Creating “TO DO” lists is no problem for me. Doing the things on the list is another matter.

One of the lowest items on my TO DO list, literally and figuratively, is dealing with the septic system. Those of you who have the luxury of city water do not know what you are missing when it comes to septic situations. Any plumbing problem on the property at all leads one to believe that the culprit lies within the septic system, which means you don’t want to deal with it at all.

If ignored, a septic system will solve all of its own problems. Septic tanks contain magic chemicals and bacteria that make it as good as new if left to its own devices. If left alone long enough any suspicious internal plumbing problems will be fixed by the complete lack of attention to the septic system. You can tell if your septic system is working when the grass over it is greener than the other grass. (Thanks, Erma Bombeck.) Although the grass is not greener over our septic tank, it is dead. I hope that is not a warning sign of some sort. Probably caused by the drought.

The leach field is a mysterious part of the septic system that doesn’t require any work either. The leach field is like an underground octopus that moves the vitamins out of the septic tank to somewhere in your neighbor’s yard. Like the septic tank, the leach field never fills up.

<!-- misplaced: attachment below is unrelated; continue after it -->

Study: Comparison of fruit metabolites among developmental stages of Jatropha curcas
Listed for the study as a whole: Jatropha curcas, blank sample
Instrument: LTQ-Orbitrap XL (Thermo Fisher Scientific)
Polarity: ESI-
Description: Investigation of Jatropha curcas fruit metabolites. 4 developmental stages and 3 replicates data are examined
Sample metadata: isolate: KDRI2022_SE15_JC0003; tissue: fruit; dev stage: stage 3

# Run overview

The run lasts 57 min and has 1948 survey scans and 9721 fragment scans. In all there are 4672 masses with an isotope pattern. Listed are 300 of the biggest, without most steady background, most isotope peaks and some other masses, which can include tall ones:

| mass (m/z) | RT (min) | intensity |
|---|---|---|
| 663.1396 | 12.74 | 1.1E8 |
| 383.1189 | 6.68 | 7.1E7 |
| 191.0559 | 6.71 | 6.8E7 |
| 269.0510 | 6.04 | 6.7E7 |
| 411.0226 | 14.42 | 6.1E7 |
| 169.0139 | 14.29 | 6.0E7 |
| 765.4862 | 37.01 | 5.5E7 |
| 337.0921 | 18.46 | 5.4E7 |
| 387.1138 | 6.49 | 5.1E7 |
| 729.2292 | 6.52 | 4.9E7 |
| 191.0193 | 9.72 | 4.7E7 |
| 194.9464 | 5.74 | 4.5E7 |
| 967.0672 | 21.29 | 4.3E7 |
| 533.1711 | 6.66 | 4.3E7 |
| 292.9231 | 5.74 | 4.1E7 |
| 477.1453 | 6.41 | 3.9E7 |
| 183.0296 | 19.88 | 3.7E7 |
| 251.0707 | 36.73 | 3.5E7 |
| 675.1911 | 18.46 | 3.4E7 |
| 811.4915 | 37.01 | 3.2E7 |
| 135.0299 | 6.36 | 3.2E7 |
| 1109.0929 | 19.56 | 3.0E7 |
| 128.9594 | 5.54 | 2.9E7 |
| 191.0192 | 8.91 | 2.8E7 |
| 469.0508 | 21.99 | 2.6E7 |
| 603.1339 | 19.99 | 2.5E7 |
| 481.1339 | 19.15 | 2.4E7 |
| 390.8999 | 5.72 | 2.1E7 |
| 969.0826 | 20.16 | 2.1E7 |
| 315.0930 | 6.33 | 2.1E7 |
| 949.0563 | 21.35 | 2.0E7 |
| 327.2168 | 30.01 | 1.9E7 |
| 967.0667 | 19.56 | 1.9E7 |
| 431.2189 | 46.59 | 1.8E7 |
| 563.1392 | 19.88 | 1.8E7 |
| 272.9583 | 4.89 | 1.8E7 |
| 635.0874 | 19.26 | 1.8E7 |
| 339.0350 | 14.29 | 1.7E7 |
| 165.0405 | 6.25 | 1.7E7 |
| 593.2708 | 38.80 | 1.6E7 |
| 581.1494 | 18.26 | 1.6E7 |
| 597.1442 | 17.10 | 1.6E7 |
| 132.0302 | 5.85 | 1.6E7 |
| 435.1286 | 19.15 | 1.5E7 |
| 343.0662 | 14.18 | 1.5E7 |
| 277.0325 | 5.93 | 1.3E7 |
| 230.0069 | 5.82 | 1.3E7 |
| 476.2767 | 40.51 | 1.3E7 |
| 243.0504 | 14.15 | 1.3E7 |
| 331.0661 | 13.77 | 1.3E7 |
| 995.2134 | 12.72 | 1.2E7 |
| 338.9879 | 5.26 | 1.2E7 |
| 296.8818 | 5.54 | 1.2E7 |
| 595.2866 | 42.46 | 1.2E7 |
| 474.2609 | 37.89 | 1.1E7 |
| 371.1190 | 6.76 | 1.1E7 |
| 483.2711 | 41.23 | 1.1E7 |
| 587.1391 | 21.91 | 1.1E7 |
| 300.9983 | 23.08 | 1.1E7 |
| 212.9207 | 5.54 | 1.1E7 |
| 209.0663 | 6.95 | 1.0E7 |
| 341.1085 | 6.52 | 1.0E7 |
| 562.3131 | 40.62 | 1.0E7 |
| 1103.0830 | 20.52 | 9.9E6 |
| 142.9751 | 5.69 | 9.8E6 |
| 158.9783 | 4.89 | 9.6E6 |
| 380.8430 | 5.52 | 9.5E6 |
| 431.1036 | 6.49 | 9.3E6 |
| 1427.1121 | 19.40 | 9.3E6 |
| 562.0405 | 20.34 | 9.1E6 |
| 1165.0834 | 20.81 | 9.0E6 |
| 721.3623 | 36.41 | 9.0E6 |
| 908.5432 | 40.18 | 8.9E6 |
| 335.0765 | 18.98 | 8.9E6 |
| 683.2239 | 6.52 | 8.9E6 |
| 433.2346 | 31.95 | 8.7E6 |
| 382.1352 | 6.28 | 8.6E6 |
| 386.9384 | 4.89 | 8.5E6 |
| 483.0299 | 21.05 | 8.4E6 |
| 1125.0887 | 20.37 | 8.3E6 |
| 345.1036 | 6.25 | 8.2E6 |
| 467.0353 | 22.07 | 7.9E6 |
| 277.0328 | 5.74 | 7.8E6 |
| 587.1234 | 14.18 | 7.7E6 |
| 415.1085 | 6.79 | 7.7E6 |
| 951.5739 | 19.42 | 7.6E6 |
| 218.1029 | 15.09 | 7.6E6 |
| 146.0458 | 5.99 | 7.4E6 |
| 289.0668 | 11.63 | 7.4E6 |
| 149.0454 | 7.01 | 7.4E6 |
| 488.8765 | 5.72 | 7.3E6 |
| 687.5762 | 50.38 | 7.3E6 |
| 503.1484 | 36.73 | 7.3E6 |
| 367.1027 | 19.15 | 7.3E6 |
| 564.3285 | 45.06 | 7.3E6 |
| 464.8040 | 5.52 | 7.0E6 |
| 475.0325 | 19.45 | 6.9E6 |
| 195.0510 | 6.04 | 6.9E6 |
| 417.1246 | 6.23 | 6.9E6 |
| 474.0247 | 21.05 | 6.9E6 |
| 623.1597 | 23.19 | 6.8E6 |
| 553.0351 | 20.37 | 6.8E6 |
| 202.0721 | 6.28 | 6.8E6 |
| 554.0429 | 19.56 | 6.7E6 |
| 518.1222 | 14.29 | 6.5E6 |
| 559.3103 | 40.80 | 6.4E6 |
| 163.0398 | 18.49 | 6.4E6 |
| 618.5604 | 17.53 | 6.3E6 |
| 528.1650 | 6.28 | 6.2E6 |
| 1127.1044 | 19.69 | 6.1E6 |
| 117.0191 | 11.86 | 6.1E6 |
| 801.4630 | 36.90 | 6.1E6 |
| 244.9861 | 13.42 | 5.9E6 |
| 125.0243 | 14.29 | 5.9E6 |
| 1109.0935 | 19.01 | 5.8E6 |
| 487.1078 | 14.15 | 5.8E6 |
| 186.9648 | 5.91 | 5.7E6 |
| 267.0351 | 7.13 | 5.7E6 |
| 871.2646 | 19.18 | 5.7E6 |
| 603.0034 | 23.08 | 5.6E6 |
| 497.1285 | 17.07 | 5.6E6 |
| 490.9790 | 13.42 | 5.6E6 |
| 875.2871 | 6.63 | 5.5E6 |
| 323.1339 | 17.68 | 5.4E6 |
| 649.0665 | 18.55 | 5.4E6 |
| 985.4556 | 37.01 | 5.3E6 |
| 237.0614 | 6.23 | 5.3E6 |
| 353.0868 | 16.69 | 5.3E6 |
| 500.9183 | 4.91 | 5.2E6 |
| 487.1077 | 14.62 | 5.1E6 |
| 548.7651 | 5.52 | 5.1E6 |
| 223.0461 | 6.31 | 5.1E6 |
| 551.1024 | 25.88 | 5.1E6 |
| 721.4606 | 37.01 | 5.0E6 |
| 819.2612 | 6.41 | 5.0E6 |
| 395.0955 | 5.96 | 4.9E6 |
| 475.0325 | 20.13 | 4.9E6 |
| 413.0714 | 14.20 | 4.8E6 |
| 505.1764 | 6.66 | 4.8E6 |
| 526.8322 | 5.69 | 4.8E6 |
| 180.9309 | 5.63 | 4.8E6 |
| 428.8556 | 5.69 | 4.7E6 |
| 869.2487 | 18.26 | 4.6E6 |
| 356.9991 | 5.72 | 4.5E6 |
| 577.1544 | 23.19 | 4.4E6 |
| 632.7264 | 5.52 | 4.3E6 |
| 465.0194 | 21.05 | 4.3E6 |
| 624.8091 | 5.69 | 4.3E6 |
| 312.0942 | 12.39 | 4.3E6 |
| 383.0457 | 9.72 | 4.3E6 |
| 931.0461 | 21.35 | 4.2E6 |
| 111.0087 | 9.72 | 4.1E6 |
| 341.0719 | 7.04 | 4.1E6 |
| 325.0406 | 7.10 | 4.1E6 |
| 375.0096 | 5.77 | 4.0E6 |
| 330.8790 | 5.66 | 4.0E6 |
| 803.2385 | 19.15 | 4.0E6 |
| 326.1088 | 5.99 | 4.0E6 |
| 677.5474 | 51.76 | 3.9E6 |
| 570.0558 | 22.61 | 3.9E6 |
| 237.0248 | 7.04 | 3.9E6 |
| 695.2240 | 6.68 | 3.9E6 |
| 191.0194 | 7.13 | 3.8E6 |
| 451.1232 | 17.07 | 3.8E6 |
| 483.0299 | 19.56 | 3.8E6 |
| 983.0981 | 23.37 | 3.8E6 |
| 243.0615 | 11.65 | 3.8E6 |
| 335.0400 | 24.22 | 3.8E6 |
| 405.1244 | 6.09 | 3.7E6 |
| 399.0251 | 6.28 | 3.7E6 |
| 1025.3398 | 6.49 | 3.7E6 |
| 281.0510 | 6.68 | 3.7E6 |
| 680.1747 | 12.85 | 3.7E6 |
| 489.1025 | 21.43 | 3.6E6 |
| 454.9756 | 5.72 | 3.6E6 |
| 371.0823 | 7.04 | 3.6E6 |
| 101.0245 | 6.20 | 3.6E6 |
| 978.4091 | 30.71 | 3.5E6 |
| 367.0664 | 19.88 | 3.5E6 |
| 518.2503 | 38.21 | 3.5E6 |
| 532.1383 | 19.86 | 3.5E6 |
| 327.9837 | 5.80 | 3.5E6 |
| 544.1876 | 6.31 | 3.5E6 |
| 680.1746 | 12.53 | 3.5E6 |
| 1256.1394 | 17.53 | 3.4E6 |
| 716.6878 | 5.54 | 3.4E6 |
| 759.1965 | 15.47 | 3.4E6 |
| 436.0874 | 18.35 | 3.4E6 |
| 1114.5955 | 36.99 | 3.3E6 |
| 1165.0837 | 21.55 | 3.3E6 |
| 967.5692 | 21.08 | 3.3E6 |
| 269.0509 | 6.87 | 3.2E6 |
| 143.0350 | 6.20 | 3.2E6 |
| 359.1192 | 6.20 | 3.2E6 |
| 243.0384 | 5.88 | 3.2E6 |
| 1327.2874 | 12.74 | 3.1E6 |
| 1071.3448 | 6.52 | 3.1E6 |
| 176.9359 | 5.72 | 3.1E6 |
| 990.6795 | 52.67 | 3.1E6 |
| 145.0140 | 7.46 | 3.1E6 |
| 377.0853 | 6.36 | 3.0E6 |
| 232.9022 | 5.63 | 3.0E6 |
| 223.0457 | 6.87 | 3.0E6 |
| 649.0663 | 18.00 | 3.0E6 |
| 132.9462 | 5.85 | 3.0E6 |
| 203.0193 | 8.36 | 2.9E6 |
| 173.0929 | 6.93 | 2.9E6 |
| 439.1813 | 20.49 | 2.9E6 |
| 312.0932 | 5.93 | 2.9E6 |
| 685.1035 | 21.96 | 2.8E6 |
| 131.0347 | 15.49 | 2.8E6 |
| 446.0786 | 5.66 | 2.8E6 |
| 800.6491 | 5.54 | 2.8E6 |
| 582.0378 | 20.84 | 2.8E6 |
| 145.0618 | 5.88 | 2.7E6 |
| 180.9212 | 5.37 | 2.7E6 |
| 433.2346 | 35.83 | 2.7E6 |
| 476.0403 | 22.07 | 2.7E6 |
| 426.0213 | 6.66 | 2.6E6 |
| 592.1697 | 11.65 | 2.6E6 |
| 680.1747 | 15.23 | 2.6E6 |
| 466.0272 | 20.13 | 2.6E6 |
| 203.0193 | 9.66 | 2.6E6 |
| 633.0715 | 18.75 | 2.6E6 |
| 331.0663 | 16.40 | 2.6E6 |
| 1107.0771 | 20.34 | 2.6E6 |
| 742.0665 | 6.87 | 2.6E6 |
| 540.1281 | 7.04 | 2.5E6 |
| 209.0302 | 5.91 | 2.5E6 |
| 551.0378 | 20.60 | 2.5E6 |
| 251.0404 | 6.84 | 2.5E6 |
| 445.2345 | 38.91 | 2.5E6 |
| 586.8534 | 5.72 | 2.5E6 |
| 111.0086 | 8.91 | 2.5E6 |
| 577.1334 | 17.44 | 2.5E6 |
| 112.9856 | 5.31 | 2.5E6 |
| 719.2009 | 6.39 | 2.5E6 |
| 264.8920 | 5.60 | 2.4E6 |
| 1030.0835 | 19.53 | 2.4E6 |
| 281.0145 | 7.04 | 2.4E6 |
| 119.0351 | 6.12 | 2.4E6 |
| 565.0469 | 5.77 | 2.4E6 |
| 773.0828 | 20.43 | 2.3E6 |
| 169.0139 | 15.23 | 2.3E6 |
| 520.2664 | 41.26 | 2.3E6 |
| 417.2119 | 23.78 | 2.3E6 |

I suspected we had gremlins and plumbing problems in the old house based on strange noises. Each time the disposal in the kitchen was turned on, the water in every toilet in the house would gurgle and swirl like a witch’s brew. The action in the toilets was threatening but just short of violent. Could there be a blockage? Is it possible that the magic of the Mr. Septic was waning?

The undrainable kitchen sink with enough water in it to support a family of guppies was the final confirmation. It was time to pour Drano or something like it down the pipes. That solution sounded easy but nothing happened.

It was time to call a plumber. The years of throwing pasta and gummy bears down the disposal had caught up to us. It was Friday night. A group was coming for dinner on Saturday.

Which brings me to back to the TO DO list and another under appreciated feature of Wine Country. A characteristic of many who are part of the fabric of wine country is the DO part of the TO DO list.

When I called my favorite plumber, explained the problem and asked when he could be here, he replied, “How about now? I’ll be over in a bit.” He is not alone. Many are the people in wine country who are more about doing than creating lists. Need that vine pruned? Done. Need to deal with that dead raccoon? Done. Need to burn that pile? Done. No lists involved, just action. It is a trait that is highly undervalued and yet another attraction of our special valley. We are surrounded by doers, not list makers.

The plumber did come right over with a contraption that looked like a vacuum cleaner with a serpent-like device attached. The serpent on the machine went diving into the nether reaches of the plumbing and the world was right once more. It broke up the clog and let the septic tank do its work again.

I can now get back to making lists and rely on the local “doers.” I am glad you are around. And for those dandies on city water without a septic system, eat your heart out.

Rich Moran splits his time between the City and Wine Country and really does appreciate city water when available.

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